Providing elder care for an aging loved one suffering from Alzheimer’s disease can be an extremely challenging undertaking. People with Alzheimer’s disease and dementia progressively lose their ability to process thoughts and express themselves effectively, often resulting in the exhibition of inappropriate, dangerous, frustrating and embarrassing behaviors. Not only can this make being an elderly care provider for an Alzheimer’s patient extremely overwhelming, but it can also make you feel unappreciated, disrespected and even afraid of your role as elder care provider. Understanding these erratic behaviors can help you to prepare strategies for the approach and management of these behaviors and feel greater confidence in your ability to help your aging loved one work through the stages of Alzheimer’s disease in the most positive way possible.
Erratic behaviors in Alzheimer’s disease patients can include unprovoked angry outbursts at elder care providers, aggression, wandering, obsessive hoarding behavior and inappropriate sexual expressions. For many elder care providers, the development of these behaviors becomes the most stressful and upsetting aspect of caring for an aging loved one who is suffering from Alzheimer’s disease.
Some of the ways that an elderly care provider can manage these behaviors include:
- Start by calmly trying to convince your aging loved one to stop the behavior. This is especially important if the behavior is putting your safety or the safety of your aging loved one or another person at risk.
- Tried to determine what may be triggering the erratic behavior. Alzheimer’s patients lose the ability to express themselves effectively, and the erratic behavior may be your aging loved one’s way of telling you that he is in pain, is tired or is being bothered by a particular person or other stimulant.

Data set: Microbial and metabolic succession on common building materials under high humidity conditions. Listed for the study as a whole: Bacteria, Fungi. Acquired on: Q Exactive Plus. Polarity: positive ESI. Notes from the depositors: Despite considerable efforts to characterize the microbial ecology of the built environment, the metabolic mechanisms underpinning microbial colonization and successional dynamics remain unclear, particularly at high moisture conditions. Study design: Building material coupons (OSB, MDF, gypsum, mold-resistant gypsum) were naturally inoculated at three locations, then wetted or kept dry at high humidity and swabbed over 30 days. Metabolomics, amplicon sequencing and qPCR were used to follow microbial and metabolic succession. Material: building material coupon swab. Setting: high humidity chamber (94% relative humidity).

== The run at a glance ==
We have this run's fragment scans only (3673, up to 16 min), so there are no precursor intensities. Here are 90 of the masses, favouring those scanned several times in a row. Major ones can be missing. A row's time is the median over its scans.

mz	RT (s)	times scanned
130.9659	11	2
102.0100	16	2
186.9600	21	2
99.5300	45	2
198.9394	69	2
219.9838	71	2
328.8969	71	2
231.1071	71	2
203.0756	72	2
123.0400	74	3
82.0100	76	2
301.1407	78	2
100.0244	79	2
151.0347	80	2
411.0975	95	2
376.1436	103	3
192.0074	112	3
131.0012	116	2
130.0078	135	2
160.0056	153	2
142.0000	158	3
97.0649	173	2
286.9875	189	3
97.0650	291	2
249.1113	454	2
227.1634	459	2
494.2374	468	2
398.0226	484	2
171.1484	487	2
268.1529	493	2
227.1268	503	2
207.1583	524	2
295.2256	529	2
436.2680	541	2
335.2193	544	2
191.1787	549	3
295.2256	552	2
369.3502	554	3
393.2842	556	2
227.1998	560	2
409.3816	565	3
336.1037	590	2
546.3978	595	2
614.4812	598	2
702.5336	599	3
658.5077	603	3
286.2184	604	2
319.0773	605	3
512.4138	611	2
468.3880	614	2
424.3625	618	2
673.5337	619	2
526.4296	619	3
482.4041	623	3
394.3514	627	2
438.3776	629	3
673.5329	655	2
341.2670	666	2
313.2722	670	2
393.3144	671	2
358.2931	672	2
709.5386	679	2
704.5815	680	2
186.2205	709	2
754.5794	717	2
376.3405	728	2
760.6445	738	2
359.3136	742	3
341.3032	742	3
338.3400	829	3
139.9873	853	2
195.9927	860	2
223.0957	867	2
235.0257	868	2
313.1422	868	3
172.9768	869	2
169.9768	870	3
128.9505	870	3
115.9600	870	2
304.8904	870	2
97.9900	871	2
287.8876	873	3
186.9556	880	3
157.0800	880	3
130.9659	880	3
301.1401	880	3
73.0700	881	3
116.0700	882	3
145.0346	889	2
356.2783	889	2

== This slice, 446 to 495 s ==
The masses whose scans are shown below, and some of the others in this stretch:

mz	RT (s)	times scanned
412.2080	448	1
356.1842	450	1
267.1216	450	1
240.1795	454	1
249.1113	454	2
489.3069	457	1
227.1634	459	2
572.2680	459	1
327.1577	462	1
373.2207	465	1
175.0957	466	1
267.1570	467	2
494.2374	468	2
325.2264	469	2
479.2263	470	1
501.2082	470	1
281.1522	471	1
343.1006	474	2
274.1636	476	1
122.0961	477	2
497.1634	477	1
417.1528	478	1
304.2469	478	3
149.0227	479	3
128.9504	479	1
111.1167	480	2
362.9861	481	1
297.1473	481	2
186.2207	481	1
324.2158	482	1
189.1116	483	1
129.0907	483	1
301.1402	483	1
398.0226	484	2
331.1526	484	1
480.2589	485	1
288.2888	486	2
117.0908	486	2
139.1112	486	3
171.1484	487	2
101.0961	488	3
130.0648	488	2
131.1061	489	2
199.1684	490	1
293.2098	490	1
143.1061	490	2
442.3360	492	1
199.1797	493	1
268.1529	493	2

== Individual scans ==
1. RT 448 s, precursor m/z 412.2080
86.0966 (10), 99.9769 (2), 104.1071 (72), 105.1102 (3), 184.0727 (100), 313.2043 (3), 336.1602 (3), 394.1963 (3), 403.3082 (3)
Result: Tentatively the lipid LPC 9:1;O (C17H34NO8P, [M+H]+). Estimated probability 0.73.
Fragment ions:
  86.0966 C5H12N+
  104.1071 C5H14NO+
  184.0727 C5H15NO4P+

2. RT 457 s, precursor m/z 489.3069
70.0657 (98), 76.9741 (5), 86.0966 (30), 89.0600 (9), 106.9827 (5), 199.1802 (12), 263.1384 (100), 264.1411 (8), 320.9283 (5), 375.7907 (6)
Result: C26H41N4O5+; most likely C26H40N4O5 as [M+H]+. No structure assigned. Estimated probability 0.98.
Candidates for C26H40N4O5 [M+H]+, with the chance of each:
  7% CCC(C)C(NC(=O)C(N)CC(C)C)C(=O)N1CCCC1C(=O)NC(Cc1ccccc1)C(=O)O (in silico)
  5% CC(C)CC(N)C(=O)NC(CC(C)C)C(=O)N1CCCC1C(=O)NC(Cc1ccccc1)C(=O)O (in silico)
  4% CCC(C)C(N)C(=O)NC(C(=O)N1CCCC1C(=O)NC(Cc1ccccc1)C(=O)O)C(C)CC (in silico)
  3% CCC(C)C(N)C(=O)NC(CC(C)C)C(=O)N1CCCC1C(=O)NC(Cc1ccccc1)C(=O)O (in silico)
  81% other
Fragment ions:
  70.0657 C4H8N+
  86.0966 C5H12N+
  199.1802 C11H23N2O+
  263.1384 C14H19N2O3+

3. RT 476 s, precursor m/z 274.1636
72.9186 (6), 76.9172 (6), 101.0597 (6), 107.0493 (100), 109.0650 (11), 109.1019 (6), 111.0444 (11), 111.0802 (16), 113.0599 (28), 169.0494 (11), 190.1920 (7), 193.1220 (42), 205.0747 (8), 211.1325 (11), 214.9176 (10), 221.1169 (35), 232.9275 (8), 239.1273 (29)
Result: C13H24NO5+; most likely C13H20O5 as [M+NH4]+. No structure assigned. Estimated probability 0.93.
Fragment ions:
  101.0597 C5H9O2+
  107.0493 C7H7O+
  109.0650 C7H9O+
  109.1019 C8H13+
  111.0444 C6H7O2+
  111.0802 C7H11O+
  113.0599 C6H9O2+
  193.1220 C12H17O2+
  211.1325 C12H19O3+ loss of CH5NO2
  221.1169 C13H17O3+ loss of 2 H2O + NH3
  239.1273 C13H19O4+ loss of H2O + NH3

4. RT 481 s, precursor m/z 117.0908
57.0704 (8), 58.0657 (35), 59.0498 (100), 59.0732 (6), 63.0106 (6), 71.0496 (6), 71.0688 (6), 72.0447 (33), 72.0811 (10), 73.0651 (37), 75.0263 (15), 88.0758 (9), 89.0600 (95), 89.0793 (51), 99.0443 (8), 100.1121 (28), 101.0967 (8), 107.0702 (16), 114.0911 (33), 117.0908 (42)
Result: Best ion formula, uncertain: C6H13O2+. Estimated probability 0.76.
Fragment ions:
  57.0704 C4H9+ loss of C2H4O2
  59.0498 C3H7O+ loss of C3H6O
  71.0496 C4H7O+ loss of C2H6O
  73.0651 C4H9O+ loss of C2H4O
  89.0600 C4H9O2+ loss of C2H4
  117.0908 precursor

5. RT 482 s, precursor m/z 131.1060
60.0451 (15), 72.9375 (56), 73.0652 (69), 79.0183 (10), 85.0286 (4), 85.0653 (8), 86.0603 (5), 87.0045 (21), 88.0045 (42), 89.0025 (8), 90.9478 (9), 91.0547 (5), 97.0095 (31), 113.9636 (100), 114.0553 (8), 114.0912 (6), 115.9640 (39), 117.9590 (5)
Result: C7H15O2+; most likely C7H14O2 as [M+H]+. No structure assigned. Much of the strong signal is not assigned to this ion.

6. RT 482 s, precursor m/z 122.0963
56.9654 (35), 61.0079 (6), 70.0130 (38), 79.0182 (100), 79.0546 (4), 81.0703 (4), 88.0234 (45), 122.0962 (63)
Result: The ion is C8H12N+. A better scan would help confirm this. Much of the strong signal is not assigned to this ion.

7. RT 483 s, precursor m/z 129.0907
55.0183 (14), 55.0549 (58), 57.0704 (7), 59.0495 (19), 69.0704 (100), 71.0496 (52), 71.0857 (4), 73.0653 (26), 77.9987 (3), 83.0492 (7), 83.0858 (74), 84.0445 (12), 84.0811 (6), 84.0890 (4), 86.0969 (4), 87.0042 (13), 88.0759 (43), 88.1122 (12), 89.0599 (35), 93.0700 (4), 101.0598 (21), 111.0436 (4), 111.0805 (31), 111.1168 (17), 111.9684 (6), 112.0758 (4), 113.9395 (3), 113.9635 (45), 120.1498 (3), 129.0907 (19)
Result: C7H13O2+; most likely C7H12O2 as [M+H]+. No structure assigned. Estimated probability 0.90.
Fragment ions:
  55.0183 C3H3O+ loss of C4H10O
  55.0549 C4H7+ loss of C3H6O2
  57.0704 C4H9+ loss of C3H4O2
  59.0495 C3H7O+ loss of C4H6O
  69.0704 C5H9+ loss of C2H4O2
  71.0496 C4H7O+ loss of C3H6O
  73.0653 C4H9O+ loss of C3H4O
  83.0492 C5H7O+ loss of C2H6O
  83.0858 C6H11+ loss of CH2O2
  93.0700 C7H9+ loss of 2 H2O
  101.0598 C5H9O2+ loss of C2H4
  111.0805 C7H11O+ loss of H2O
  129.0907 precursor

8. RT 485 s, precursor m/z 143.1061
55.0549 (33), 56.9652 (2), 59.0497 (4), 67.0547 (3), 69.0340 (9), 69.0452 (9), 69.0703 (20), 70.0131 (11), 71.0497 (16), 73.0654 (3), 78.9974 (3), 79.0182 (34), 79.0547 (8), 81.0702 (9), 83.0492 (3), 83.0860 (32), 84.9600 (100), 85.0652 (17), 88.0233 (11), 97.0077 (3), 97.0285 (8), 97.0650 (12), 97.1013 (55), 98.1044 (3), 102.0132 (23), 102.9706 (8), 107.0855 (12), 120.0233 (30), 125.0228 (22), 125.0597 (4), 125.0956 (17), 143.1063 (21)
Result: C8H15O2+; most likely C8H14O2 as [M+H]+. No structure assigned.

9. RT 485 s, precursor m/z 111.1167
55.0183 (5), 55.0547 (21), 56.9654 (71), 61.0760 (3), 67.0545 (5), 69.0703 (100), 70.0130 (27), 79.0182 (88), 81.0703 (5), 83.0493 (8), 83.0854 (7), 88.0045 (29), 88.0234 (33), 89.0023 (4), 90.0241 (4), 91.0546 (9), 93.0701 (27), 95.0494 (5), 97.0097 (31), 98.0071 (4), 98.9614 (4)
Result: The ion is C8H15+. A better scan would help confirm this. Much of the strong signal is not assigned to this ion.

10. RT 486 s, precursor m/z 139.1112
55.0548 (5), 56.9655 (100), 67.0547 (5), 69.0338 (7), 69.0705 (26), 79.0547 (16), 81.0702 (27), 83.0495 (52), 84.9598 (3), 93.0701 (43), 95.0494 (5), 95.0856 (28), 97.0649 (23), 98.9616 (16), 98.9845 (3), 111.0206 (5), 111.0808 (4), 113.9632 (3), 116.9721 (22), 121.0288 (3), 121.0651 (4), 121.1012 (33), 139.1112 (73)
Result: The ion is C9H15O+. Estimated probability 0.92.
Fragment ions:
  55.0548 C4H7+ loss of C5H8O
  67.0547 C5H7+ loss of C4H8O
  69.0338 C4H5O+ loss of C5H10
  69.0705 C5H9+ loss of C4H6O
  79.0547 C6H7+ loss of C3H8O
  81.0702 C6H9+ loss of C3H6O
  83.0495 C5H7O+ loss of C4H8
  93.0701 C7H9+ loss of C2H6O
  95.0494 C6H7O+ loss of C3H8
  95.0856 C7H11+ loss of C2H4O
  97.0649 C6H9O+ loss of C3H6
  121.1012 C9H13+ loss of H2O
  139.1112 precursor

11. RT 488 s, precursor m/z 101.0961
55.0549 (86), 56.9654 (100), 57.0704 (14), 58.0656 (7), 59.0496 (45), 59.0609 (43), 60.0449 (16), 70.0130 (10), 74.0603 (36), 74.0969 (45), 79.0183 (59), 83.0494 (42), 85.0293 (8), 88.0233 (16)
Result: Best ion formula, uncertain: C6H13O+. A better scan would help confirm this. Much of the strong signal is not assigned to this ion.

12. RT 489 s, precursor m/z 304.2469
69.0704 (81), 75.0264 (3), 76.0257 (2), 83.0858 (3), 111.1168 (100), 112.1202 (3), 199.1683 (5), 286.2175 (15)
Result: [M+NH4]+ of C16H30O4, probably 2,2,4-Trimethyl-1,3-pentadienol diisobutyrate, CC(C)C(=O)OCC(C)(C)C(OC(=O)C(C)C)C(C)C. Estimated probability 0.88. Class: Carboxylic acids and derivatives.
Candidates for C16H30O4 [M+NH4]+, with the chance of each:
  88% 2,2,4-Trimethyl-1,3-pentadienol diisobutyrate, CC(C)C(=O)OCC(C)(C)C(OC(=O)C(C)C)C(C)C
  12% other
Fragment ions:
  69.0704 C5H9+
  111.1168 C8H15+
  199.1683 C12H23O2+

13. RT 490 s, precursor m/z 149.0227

- Try to show some empathy. Remember that your aging loved one is still in there somewhere, and may be fully aware of the fact that he is not able to understand what is going on and is extremely frustrated. Try to imagine what it would feel like if you were completely out of control of yourself and incapable of completing basic tasks or even communicating with people around you. You may want to lash out or behave erratically in that situation yourself.
- Reassure your aging loved one that you love him and are there to help him. Help them to understand that you want to care for him, and that everything is going to be okay.
- Redirect the erratic behavior to other things. For example, if your aging loved one insists on referring to her grandchild as her husband, which is relatively common among Alzheimer’s patients, show her pictures of her husband and encourage her to tell you stories about how they met in the life that they shared together. Even if the stories are completely made up, they will help your aging loved one connect her emotions in an appropriate way.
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